Ascending like a dove

Ascending like a dove

Ascending like a dove

Semolina helva has always been associated with funerals in Anatolia; both Armenians and Turks prepare after funerals.

Jan. 19 was the sixth anniversary of the killing of journalist Hrant Dink in a vicious assassination. Crowds filled the streets of Osmanbey around the office of the Armenian-Turkish language newspaper Agos, of which Dink was the key founder and editor-in-chief.

According to one Armenian belief, a pure soul is like a dove, and after death the dove flies off to a better world. Armenians believe that the souls of sinners get heavy with the burdens of this world and the sinister spirits darken - turning as black as a piece of charcoal. The imagery of a bridge is highly symbolic for many of the people of this geography. There is a bridge as frail as a thread of hair leading to paradise, and souls saddled with sins are too heavy to cross to the other side. Falling to the never-extinguishing fire underneath the thinnest of bridges is inevitable for the evil; but good souls are able to make their way as if flying away like a dove. Like angels without wings, good spirits fly to the eternal land of peace.

This last voyage, the passage to heaven, is not rushed. It takes seven days. Therefore, the good spirit does not just disappear, but it hangs around the house. The family gives a meal to friends, relatives and neighbors. At the table, where all loved ones are gathered, remembrance brings the deceased back to life. This meal is called the “bread of life,” or “soul bread,” which is “hokehats” in Armenian.
Another ritual performed after somebody’s death is to prepare helva. Semolina helva is always associated with funerals in Anatolia; both Armenians and Turks prepare this dessert after their funerals. “Helva” is originally an Arabic word, simply meaning “sweet.” Helva is also prepared on the day of Merelots, the Remembrance Day of the Dead. Relatives of the dead visit graves, and at home they make the traditional helva, taking turns to stir the semolina while praying for the souls of the loved ones. All Soul’s Day is a mourning day, but it also contains joy - celebrating life through remembrance of the deceased.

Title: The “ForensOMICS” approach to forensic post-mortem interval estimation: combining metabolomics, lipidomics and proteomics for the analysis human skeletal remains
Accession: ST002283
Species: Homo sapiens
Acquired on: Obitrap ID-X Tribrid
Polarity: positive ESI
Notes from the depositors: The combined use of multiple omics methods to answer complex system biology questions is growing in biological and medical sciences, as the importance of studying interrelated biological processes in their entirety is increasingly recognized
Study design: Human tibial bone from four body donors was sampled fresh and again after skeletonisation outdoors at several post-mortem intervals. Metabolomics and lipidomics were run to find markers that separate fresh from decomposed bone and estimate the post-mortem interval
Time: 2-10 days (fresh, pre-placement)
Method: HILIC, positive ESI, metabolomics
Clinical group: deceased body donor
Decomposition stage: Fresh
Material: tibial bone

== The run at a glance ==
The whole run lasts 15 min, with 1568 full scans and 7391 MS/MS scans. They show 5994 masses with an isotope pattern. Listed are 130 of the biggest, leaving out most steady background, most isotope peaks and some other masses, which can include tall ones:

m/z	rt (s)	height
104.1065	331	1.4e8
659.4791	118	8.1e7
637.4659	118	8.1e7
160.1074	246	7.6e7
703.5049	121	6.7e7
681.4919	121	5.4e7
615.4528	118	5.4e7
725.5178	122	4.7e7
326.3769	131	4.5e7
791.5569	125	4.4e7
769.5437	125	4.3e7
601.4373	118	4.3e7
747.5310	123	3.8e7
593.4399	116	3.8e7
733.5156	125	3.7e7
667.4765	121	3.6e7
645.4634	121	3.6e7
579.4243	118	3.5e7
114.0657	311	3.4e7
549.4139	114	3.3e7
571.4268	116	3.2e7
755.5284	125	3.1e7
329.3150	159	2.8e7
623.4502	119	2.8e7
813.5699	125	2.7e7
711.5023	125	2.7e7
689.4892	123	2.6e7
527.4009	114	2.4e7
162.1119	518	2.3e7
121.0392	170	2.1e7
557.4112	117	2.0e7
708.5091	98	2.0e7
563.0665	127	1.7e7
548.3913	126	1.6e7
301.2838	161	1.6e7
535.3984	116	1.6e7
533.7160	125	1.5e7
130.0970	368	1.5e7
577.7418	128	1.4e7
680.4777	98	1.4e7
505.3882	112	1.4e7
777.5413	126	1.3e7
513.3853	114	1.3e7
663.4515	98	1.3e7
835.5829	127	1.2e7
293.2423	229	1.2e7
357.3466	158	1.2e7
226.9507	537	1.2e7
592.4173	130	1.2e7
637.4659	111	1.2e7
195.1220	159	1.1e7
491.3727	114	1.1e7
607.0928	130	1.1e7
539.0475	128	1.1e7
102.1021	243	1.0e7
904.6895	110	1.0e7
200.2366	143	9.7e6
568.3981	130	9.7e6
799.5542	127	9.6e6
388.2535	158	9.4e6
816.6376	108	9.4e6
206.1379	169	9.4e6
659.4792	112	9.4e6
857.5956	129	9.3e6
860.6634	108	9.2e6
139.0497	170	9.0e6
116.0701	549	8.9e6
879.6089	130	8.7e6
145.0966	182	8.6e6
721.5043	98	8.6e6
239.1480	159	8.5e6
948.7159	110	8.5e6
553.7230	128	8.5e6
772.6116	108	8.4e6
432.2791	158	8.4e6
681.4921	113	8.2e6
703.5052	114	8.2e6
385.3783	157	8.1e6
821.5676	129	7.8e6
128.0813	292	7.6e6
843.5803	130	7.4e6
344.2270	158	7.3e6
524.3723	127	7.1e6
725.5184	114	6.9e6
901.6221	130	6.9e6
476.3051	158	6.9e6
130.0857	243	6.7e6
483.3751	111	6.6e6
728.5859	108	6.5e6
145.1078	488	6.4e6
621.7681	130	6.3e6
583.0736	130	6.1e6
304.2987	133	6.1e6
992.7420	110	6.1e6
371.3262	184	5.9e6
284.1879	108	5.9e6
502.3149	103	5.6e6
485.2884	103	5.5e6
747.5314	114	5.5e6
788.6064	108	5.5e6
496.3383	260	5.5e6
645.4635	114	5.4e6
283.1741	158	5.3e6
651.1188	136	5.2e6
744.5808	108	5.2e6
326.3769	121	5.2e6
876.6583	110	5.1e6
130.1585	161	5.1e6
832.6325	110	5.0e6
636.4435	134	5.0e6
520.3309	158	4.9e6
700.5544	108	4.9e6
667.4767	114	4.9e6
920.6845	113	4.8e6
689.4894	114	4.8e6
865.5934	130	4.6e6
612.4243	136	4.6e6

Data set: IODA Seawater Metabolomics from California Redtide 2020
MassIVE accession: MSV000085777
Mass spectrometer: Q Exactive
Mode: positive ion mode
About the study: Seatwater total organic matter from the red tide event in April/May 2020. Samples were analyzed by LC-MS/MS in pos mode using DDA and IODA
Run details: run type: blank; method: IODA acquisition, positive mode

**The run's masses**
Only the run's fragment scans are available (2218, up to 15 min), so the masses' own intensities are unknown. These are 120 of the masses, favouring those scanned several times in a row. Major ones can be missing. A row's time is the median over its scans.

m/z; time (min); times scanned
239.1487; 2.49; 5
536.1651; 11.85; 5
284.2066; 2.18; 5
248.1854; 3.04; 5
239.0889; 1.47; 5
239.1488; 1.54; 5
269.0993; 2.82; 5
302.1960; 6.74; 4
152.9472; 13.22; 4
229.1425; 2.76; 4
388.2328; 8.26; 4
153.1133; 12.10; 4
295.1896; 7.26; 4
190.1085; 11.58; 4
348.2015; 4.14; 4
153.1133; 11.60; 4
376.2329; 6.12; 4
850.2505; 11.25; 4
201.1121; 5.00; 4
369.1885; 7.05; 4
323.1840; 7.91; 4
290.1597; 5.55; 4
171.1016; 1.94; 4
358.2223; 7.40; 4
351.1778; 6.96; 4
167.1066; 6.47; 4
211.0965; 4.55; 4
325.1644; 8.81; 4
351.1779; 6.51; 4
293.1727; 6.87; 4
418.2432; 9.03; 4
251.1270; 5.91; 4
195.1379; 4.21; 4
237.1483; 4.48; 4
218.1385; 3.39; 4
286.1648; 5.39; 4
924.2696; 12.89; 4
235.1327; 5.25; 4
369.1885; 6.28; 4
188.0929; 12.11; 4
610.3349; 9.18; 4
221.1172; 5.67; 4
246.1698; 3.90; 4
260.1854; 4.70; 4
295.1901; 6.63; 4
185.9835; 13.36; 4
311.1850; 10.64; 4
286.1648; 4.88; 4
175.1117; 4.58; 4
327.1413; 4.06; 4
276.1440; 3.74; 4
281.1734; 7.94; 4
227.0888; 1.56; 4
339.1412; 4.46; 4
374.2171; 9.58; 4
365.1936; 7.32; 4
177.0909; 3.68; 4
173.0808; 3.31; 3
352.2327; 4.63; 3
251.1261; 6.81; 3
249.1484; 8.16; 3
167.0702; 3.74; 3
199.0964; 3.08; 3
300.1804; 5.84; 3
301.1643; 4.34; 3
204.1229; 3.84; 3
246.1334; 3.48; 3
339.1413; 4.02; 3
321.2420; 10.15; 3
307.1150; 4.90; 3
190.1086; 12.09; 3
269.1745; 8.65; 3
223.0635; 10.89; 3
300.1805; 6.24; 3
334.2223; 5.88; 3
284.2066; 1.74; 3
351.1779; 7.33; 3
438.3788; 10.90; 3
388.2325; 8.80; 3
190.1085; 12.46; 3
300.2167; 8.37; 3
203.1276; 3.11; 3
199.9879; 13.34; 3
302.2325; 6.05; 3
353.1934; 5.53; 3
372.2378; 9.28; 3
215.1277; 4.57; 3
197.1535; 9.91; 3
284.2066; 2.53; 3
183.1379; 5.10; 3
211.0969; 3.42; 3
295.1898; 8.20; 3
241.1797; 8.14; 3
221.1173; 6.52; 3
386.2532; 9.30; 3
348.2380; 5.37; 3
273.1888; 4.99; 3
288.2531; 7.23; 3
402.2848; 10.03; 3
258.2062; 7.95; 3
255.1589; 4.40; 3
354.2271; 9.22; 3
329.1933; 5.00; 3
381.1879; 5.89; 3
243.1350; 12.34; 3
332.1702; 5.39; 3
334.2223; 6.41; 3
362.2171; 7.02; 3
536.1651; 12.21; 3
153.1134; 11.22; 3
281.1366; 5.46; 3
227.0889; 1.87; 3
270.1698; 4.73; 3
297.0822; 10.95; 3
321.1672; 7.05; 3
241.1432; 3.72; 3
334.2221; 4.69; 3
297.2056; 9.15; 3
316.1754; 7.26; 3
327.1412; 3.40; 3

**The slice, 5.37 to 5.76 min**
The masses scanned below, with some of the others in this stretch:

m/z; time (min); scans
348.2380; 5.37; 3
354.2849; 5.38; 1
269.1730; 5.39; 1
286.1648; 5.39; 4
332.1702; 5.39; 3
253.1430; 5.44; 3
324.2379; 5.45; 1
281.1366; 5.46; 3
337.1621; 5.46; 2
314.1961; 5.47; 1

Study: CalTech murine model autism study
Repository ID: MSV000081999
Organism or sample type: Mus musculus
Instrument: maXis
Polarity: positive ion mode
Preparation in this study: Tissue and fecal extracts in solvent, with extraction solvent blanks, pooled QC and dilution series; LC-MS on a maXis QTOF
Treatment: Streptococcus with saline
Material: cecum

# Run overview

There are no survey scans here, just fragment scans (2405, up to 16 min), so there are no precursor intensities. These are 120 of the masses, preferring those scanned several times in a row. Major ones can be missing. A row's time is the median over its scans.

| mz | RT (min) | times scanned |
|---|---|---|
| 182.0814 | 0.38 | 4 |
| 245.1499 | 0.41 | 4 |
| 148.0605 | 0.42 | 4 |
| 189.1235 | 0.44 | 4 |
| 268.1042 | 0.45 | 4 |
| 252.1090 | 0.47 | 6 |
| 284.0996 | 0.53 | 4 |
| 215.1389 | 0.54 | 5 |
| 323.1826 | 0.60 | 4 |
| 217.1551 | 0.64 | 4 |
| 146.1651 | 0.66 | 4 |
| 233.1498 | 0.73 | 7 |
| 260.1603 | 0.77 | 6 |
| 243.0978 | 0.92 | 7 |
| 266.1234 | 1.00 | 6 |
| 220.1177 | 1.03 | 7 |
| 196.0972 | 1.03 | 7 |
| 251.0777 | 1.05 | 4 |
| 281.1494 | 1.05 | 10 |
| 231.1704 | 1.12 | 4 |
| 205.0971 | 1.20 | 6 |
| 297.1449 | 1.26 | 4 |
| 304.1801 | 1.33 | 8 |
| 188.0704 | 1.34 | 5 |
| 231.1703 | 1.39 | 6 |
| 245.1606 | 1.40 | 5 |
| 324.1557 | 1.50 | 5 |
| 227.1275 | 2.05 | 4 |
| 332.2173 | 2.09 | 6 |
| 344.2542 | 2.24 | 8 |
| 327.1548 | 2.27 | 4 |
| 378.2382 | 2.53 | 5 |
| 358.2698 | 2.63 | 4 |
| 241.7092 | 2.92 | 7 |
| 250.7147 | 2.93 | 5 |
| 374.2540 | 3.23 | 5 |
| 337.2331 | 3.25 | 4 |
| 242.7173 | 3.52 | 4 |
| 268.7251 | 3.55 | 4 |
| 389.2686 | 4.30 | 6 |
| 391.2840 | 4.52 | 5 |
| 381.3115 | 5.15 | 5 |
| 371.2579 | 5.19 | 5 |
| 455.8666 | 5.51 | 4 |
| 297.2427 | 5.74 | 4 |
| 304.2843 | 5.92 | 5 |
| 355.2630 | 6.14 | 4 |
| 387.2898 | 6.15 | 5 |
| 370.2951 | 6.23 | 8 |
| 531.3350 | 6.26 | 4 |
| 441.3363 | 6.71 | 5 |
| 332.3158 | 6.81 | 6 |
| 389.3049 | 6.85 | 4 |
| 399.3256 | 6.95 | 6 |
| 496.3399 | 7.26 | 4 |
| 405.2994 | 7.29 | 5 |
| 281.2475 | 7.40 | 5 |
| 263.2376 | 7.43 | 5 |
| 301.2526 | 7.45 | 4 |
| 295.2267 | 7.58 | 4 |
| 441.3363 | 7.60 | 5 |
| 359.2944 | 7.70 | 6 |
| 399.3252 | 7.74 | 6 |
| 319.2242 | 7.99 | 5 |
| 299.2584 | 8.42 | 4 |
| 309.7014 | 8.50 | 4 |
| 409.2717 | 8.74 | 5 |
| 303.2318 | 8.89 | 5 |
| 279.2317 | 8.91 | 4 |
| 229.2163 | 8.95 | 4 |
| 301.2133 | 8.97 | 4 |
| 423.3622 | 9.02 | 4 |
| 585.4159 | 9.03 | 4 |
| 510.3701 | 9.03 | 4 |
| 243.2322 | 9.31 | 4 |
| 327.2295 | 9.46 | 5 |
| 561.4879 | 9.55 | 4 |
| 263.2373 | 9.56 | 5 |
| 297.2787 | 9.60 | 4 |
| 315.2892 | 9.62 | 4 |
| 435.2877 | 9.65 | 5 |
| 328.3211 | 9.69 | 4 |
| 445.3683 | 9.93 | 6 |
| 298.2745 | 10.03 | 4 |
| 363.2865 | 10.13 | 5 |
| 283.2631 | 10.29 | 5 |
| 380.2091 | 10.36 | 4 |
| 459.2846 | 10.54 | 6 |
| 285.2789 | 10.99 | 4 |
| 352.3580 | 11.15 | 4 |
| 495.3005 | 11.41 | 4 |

Takuhi Tovmasyan, who wrote the most wonderful memoir-recipe book, gives an account of her own memories when preparing their annual helva for Merelots. One particular family tragedy is intermingled with the personal tragedies of Armenians. In “Sofranız Şen Olsun,” (Let your table be merry), Tovmasyan writes of her uncle Mardik, who was lost forever during the dark years of the 1910s. “I do not find it difficult at all for the souls of my loved ones. Of course, I get a little bit of grief at the beginning, but I swap my sorrow with a beautiful memory and stir the semolina while smiling. But I have to admit that memories like those of my uncle Mardik - who had to part from his father and brothers at the age of six, after his adopted mother sent him back to their hometown of Çorlu together with his grandparents, who were lost forever in the deportation – give me sadness.”

“We are here, Ahparig! We are here, brother!” That was the slogan of this year’s commemoration of the sixth year of Hrant Dink’s death.

We are all human, and we all mourn for our losses. We, all brothers and sisters in this geography, prepare a mourning helva after our funerals, and repeat this ritual every year to remember our loved ones.

Now it is time to set the pot back on the fire and start stirring peace, instead of hatred, preparing the sweet taste of bonds and affinities. Hrant Dink would love that. He might just fly over the table, sprinkling a magic dust of peace over the helva, he is loved so much!

Recipe of the Week

This helva recipe is originally from Takuhi Tovmasyan. I have made it after so many deaths that eventually her family recipe became my family’s. My version is slightly less sweet. Make a light syrup by boiling 1 lt of water with 350 g of sugar, and drop in 125 g of butter to melt. Add the grated peel of a lemon. Dry roast 500 g of semolina with a handful of pinoli over a slow fire until it turns golden. This will take almost half an hour. Remember to pray for the soul of loved ones. Now put the bowl of semolina in the kitchen sink, as it will splatter a lot. Pour in the boiling buttery syrup. Return to the stove and continue to stir over a low flame until all the liquid has evaporated. Turn off the heat. Cover with a clean towel and put the lid on top. Wait for half an hour and then fluff it with a fork.

Fork of the Week

Restaurants and food shops offering Armenian specialties should be your target in order to feast for the soul of Hrant Dink. There is a great table adorned with Armenian specialties at Jash restaurant in Cihangir, while topik and other mezes can be found at Tuşba Şarküteri at Pangaltı. Hamov is another spot on Şahap Sokak in Feriköy, where you can order perfect catering or dine on the spot.

Cork of the Week 

Check out the home made liquors at Hamov, where you can even order a special milk liquor. It goes wonderfully with semolina helva, together with a sprinkling of cinnamon.